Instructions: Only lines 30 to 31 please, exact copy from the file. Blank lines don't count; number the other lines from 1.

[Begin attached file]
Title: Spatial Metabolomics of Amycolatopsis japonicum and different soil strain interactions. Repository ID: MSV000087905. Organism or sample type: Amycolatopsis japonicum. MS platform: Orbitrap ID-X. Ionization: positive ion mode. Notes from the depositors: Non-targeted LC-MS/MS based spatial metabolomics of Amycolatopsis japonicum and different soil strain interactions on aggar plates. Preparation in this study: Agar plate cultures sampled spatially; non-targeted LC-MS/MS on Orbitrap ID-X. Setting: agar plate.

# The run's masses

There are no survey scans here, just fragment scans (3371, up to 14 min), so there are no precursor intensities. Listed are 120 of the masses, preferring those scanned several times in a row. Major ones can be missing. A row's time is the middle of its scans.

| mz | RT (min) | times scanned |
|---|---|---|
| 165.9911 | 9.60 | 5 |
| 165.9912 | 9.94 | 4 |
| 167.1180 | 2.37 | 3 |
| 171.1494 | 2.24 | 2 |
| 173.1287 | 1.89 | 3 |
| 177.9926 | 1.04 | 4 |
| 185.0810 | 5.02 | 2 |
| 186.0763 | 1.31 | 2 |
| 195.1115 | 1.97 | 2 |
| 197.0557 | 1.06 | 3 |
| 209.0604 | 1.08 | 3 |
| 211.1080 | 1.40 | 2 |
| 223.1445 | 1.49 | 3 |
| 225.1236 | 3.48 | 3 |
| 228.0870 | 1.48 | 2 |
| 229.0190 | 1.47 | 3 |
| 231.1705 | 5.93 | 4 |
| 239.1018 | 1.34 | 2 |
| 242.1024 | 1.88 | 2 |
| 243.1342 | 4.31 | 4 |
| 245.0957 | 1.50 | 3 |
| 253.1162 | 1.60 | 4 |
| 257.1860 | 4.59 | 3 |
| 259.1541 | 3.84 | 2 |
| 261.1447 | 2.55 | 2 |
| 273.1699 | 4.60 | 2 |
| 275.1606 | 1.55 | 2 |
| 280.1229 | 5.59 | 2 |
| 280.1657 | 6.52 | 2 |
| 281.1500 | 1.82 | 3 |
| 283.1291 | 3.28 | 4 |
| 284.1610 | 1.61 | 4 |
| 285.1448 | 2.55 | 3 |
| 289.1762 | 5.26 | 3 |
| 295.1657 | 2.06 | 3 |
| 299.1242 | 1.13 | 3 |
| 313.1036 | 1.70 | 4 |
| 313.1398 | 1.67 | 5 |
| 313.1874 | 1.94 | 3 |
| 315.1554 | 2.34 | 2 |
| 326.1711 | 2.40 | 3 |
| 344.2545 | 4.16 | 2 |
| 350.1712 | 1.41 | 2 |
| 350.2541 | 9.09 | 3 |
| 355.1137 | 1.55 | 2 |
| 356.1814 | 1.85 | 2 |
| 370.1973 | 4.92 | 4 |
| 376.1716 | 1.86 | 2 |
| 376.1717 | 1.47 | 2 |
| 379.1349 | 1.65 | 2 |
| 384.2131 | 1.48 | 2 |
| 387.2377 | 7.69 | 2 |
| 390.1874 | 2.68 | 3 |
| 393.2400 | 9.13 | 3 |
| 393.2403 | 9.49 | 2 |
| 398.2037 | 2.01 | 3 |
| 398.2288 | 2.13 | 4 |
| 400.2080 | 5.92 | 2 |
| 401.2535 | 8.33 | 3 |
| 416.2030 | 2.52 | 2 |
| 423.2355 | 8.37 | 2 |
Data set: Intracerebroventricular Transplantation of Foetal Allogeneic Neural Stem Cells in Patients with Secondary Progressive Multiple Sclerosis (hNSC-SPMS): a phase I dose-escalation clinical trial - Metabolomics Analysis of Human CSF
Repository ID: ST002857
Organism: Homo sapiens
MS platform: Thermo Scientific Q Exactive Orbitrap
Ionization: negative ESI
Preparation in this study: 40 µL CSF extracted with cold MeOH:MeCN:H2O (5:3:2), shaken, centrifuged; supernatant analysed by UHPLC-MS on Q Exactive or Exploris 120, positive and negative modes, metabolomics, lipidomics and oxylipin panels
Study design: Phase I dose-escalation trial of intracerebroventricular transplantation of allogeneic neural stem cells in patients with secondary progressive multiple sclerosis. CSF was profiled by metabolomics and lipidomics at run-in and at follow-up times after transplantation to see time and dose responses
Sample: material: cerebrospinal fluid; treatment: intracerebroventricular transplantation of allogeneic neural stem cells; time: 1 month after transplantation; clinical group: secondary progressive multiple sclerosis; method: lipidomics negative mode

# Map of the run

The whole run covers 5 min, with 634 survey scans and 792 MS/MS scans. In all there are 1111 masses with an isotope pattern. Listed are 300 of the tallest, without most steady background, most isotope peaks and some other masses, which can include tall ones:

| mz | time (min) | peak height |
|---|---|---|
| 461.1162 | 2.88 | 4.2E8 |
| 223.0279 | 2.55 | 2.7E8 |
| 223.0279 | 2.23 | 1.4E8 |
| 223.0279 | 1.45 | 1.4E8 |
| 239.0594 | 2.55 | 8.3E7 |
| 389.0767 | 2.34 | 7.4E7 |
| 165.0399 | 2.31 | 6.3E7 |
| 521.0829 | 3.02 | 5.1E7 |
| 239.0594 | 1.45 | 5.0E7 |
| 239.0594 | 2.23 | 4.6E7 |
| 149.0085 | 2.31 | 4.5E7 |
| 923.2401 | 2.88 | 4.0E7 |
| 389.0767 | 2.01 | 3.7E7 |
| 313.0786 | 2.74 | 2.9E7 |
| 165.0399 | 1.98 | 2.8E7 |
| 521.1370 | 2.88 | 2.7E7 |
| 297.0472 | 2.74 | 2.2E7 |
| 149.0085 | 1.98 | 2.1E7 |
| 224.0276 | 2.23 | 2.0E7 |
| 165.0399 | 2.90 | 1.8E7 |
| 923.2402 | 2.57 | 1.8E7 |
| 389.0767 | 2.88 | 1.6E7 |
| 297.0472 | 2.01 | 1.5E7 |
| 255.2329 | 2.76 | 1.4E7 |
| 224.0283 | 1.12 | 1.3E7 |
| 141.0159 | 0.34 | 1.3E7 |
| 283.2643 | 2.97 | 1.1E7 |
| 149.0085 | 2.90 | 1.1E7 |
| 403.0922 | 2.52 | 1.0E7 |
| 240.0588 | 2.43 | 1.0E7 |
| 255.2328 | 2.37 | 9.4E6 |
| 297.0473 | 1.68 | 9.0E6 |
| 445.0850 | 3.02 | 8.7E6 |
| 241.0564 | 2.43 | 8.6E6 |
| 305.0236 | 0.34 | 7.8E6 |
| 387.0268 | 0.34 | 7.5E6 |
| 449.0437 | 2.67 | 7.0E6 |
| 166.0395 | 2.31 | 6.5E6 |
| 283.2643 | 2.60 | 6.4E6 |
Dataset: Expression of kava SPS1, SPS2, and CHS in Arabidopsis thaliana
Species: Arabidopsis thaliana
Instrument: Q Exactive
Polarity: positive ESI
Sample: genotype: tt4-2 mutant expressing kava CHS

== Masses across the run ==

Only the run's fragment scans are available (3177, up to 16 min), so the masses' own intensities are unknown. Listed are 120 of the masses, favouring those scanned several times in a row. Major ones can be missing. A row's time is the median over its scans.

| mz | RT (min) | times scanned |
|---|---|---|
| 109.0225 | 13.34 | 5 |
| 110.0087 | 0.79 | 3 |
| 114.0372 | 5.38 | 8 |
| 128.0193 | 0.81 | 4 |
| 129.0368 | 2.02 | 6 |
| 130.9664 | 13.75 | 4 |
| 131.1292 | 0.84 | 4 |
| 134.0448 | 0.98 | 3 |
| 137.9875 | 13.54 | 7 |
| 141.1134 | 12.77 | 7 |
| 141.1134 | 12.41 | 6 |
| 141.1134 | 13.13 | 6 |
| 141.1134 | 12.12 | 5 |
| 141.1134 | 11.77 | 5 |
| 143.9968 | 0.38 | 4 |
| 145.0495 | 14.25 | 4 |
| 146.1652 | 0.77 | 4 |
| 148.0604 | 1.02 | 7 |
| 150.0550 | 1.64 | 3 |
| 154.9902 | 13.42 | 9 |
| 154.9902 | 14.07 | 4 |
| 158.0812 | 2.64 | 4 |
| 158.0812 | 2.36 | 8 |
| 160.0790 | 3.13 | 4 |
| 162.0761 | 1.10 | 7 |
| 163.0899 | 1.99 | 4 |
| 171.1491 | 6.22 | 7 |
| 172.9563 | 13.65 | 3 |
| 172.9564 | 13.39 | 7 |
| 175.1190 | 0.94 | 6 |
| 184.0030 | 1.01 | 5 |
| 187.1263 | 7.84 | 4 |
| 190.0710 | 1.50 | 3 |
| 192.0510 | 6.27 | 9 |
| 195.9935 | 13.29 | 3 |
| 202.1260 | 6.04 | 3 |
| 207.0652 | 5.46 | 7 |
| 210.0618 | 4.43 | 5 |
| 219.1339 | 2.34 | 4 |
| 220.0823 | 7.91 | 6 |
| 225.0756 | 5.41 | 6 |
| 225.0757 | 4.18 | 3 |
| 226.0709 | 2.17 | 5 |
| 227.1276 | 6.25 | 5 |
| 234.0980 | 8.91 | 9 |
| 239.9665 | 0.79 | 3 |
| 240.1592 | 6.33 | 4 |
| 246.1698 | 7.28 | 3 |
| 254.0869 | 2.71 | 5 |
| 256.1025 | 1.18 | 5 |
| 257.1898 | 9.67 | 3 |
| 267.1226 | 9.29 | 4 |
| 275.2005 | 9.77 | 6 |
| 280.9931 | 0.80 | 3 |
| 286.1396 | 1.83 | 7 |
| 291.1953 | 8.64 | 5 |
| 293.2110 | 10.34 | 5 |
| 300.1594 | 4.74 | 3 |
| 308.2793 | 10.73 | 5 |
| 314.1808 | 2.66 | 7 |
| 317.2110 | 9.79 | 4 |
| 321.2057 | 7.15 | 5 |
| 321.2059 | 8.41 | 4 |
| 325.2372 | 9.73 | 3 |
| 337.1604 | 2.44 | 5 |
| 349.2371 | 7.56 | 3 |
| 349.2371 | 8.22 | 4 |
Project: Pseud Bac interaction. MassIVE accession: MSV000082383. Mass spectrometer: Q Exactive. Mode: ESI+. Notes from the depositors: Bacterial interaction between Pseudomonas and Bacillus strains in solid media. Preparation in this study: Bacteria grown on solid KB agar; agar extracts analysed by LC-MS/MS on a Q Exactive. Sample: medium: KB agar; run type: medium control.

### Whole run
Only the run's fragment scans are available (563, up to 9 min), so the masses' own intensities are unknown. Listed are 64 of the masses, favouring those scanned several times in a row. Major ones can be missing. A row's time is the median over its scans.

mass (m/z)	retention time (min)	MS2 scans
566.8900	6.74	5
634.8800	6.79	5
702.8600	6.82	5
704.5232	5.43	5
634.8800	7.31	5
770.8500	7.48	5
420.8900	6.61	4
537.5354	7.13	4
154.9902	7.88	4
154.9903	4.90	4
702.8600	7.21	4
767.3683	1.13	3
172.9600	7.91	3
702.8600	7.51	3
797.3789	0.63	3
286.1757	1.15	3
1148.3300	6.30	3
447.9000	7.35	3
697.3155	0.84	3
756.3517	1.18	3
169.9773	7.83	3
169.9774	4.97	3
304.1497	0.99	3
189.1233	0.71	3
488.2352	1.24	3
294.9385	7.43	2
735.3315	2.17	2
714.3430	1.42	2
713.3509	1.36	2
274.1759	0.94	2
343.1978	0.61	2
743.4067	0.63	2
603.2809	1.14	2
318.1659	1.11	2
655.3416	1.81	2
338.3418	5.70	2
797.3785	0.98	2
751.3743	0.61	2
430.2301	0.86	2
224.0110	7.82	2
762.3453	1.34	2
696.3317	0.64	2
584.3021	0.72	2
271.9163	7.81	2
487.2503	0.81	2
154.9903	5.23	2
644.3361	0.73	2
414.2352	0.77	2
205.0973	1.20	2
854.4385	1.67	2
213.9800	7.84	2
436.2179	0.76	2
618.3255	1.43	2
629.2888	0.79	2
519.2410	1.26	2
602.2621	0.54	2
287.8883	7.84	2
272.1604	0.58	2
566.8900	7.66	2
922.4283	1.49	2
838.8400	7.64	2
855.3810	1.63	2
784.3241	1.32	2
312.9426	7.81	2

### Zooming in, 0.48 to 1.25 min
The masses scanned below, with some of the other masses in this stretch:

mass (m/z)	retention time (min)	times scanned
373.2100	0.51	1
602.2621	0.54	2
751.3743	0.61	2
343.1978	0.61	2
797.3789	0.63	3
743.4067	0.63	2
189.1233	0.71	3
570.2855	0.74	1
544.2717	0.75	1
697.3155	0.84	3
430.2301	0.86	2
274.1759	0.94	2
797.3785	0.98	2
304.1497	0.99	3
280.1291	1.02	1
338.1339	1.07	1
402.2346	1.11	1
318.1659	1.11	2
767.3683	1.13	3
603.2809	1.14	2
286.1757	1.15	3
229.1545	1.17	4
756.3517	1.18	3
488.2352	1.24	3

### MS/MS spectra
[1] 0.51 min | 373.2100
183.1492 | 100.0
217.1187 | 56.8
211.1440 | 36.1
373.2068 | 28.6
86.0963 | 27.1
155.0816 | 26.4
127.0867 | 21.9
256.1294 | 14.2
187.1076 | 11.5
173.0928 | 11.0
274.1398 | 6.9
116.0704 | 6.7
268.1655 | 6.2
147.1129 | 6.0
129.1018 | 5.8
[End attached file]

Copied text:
| 261.1447 | 2.55 | 2 |
| 273.1699 | 4.60 | 2 |